KUALA LUMPUR, Jan 2 — The year of 2021 is the time for all parties to put their differences aside and particularly for policymakers, to focus on how they can best serve the needs of the rakyat and businesses, says Finance Minister Tengku Datuk Seri Zafrul Abdul Aziz.
In his article published in www.thestar.com.my today, he said all parties must take the lessons learned from each crisis in 2020, especially the COVID-19 pandemic, to emerge stronger.
“History has taught us to stand united in the face of adversity. There is so much room for our beloved nation to grow, especially considering how we have prevailed through one of the toughest years in our 63-year nationhood,” he said.
In the new norm, Tengku Zafrul is optimistic about Malaysia’s future prospects, taking into account the resumption of business activities, positive developments in the roll-out of COVID-19 vaccines globally, and the government’s ongoing efforts to revitalise and reform the economy.
“We have stood strong in many public health battles, but we must continue to persevere in order to win the Covid-19 war. We have flattened the curve once, we can do it again,” he said.
Admittedly, he said 2020 was a difficult year for many, with RM55 billion fiscal injection by the government under the stimulus packages last year to help ease the burden of those in the lower-income bracket and the vulnerable, of which RM18 billion were channelled as Bantuan Prihatin Nasional, above and beyond the RM4.74 billion Bantuan Sara Hidup distributed in 2020.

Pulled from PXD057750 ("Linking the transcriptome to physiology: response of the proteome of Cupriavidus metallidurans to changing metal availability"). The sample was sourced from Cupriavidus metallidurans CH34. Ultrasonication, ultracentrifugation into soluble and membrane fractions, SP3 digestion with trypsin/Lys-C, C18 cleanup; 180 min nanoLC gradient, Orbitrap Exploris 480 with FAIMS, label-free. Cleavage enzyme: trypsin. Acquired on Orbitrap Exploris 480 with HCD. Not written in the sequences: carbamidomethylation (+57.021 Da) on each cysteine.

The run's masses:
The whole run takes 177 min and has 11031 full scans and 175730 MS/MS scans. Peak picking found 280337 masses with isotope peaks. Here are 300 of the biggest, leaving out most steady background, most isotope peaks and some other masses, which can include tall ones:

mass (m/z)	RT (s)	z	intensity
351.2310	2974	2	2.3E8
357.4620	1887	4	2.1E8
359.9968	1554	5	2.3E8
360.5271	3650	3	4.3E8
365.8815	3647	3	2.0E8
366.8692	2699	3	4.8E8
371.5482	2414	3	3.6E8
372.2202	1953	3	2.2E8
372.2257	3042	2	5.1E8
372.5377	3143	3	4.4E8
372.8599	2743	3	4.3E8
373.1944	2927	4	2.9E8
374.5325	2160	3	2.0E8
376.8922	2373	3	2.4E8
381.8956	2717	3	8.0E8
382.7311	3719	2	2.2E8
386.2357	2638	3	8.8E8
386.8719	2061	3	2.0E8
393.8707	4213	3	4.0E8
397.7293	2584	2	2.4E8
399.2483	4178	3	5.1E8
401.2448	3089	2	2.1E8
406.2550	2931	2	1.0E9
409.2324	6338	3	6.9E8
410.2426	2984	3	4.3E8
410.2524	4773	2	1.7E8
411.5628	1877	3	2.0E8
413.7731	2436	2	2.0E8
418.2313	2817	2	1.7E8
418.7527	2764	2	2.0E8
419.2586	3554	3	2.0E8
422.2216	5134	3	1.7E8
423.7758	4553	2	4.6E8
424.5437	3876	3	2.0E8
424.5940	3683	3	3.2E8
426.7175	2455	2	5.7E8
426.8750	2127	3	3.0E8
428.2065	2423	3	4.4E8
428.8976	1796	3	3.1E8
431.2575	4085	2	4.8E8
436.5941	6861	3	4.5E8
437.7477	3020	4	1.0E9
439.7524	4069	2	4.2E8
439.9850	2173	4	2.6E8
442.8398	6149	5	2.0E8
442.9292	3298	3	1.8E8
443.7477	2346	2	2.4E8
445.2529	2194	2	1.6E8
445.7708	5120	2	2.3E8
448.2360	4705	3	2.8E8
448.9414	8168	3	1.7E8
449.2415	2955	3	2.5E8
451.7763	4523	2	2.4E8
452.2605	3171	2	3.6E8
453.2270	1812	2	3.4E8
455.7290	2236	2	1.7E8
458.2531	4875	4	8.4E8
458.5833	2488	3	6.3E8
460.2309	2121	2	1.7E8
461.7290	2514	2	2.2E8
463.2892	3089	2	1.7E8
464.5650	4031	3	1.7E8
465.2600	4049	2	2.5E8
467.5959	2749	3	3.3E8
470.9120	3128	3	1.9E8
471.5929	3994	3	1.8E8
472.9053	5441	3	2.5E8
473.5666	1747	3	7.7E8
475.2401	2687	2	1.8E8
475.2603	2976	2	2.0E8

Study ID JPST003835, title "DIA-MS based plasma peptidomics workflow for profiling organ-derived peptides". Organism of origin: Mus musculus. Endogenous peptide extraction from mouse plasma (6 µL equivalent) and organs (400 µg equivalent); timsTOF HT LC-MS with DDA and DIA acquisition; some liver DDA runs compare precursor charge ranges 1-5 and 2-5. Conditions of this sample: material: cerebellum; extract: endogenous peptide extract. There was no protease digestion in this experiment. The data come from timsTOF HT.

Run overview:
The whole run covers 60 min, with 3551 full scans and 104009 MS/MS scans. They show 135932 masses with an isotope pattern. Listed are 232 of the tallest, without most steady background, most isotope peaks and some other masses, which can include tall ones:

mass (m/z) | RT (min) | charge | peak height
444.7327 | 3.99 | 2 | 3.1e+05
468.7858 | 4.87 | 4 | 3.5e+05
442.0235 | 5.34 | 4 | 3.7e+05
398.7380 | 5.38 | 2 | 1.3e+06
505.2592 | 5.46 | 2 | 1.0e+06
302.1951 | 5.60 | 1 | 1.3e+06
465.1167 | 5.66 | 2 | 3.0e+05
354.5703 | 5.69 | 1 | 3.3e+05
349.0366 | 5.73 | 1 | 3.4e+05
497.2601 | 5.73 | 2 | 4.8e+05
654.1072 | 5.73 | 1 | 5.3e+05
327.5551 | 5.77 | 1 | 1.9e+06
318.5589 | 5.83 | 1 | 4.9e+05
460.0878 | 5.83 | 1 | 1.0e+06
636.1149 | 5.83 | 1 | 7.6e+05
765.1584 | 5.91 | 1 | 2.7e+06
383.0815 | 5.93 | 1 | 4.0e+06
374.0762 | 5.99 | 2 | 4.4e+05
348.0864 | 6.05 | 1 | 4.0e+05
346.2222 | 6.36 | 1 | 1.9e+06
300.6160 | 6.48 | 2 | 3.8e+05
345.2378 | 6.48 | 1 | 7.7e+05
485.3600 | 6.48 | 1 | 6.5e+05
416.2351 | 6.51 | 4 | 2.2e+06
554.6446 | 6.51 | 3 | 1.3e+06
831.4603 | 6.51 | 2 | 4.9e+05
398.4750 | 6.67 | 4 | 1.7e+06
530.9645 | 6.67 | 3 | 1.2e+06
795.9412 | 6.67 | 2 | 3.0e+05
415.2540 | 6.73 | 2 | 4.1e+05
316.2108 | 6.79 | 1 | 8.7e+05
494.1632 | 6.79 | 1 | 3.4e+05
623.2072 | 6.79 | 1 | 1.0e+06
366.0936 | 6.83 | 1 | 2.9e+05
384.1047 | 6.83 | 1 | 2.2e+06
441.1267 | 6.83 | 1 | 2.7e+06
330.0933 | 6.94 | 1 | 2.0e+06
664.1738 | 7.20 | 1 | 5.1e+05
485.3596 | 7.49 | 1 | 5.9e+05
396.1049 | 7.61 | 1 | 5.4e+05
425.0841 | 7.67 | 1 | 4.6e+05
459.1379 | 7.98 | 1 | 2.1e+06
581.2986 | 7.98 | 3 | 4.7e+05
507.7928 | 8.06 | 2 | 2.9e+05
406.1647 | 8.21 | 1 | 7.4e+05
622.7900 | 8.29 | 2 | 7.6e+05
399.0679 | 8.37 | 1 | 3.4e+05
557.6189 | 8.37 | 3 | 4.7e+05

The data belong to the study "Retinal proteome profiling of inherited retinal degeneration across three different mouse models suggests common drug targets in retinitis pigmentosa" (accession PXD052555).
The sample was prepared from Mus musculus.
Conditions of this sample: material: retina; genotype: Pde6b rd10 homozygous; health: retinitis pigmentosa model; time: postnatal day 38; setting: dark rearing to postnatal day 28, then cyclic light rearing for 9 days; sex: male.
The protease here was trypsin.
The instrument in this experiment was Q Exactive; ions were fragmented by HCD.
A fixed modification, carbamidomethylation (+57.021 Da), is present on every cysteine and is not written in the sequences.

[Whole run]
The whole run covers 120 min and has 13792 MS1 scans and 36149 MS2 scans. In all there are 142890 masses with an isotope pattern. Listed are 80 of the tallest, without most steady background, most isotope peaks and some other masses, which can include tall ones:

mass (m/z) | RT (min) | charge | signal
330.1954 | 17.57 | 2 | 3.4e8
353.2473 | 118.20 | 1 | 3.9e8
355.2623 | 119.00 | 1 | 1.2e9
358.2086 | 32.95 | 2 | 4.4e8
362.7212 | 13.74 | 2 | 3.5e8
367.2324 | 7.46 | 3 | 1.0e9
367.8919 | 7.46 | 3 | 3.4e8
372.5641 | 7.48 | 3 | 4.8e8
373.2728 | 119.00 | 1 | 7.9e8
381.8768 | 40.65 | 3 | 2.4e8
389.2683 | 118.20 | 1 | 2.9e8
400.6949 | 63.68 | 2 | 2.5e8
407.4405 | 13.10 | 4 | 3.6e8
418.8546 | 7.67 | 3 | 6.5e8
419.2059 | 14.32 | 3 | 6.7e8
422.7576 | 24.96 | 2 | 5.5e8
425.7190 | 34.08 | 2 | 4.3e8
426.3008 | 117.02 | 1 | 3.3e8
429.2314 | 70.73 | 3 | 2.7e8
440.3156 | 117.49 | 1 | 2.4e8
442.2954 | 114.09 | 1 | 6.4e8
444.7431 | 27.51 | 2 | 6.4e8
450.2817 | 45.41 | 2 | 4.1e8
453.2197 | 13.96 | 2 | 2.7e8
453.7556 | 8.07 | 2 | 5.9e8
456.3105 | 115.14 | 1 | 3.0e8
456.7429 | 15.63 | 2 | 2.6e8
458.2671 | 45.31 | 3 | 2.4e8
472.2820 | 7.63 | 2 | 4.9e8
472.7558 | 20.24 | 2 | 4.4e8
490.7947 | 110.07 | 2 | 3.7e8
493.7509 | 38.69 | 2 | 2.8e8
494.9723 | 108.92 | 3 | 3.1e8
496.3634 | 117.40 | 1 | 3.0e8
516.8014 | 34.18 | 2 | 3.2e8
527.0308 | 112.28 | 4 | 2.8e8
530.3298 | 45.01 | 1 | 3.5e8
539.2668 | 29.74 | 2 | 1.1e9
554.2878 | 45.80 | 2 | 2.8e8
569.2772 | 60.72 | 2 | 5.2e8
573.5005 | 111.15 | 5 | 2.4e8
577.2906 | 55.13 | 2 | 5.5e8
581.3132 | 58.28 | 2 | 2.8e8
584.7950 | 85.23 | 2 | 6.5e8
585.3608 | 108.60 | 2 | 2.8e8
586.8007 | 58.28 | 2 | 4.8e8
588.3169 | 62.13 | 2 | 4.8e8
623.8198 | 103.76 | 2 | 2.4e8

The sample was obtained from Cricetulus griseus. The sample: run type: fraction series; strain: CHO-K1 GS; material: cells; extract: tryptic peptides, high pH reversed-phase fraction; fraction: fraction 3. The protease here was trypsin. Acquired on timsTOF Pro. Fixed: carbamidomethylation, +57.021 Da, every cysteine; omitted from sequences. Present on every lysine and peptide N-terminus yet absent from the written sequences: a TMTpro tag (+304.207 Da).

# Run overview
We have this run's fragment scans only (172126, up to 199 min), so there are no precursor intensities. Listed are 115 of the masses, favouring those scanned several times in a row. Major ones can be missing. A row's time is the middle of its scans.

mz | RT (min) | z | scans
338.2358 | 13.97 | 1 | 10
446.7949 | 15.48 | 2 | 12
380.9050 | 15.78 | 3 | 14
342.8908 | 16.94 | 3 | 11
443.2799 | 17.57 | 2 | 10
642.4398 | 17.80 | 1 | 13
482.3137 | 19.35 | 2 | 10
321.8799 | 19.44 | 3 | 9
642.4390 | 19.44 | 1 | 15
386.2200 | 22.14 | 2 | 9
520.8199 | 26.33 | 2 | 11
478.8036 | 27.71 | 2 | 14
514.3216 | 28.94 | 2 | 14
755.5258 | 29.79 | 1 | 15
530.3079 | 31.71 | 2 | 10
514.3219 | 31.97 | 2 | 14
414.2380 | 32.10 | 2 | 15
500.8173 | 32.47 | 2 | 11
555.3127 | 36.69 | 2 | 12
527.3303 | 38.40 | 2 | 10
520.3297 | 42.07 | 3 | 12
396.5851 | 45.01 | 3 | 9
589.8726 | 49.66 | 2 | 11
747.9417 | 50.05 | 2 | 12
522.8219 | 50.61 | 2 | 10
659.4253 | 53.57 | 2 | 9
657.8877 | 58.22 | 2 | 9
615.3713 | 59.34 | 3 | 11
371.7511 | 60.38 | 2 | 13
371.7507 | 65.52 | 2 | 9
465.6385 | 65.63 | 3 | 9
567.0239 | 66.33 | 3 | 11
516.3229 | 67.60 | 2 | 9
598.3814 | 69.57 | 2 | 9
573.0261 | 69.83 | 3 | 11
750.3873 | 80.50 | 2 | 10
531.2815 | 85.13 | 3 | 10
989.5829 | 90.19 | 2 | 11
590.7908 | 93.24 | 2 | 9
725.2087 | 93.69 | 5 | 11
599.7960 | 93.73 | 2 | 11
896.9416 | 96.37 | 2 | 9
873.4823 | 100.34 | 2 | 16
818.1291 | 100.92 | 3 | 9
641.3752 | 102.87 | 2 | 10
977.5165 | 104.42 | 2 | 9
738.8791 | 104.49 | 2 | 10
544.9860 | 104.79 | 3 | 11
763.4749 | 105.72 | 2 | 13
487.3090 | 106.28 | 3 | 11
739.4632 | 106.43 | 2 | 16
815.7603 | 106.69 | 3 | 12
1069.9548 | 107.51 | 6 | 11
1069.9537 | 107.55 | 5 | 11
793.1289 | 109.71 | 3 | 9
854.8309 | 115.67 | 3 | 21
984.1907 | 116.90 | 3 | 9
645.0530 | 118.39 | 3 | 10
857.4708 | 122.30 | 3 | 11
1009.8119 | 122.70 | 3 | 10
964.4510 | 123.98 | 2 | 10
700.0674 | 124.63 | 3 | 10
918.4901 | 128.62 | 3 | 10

Realising that recovery will take time and 2021 may not be any easier, he said the government continued to alleviate the burden of the rakyat through Budget 2021, which has allocated RM30.8 billion for targeted assistance, direct aid, subsidies and other support for these groups.
“I would also like to stress one well-acknowledged fact in economics: policy is about trade-offs, and about trying to deliver the most benefit with existing resources.
“As much as some like to compare Malaysia’s efforts against other countries’, we must acknowledge that each country has its own socio-economic dynamics and characteristics, requiring its own unique solutions,” he added.
According the the minister, one reason Malaysia managed to weather the COVID-19 shock is its well-diversified economy.
In 2020, he said growth in key manufacturing and export sectors like medical equipment and electrical and electronics (E&E) helped cushion the blow to the services sector, particularly with international borders still closed.
“From January to September 2020, Malaysia recorded RM109.8 billion worth of approved investments comprising RM42.6 billion of foreign direct investments. The government remains focused on high quality investments that can translate into knowledge transfer, high-paying jobs and more sustainable development for Malaysia,” he said.
Still, Tengku Zafrul said Malaysia’s economic strengths remain largely untapped, including an agricultural prowess that can be upscaled through agritech, crop diversity and downstream development.
“We have yet to ramp up our expertise in green technology, such as solar panel production and green building. We have the capabilities to be a key player in the global Islamic finance and the US$1.4 trillion global halal market,” he said.
As the country continues to pivot towards high-value production and services, he said it was crucial to leverage the crisis and undertake necessary structural improvements.
“We must never waste a good crisis, and must be prepared to reinvent ourselves to ensure future agility and resilience amid constant uncertainties,” he added.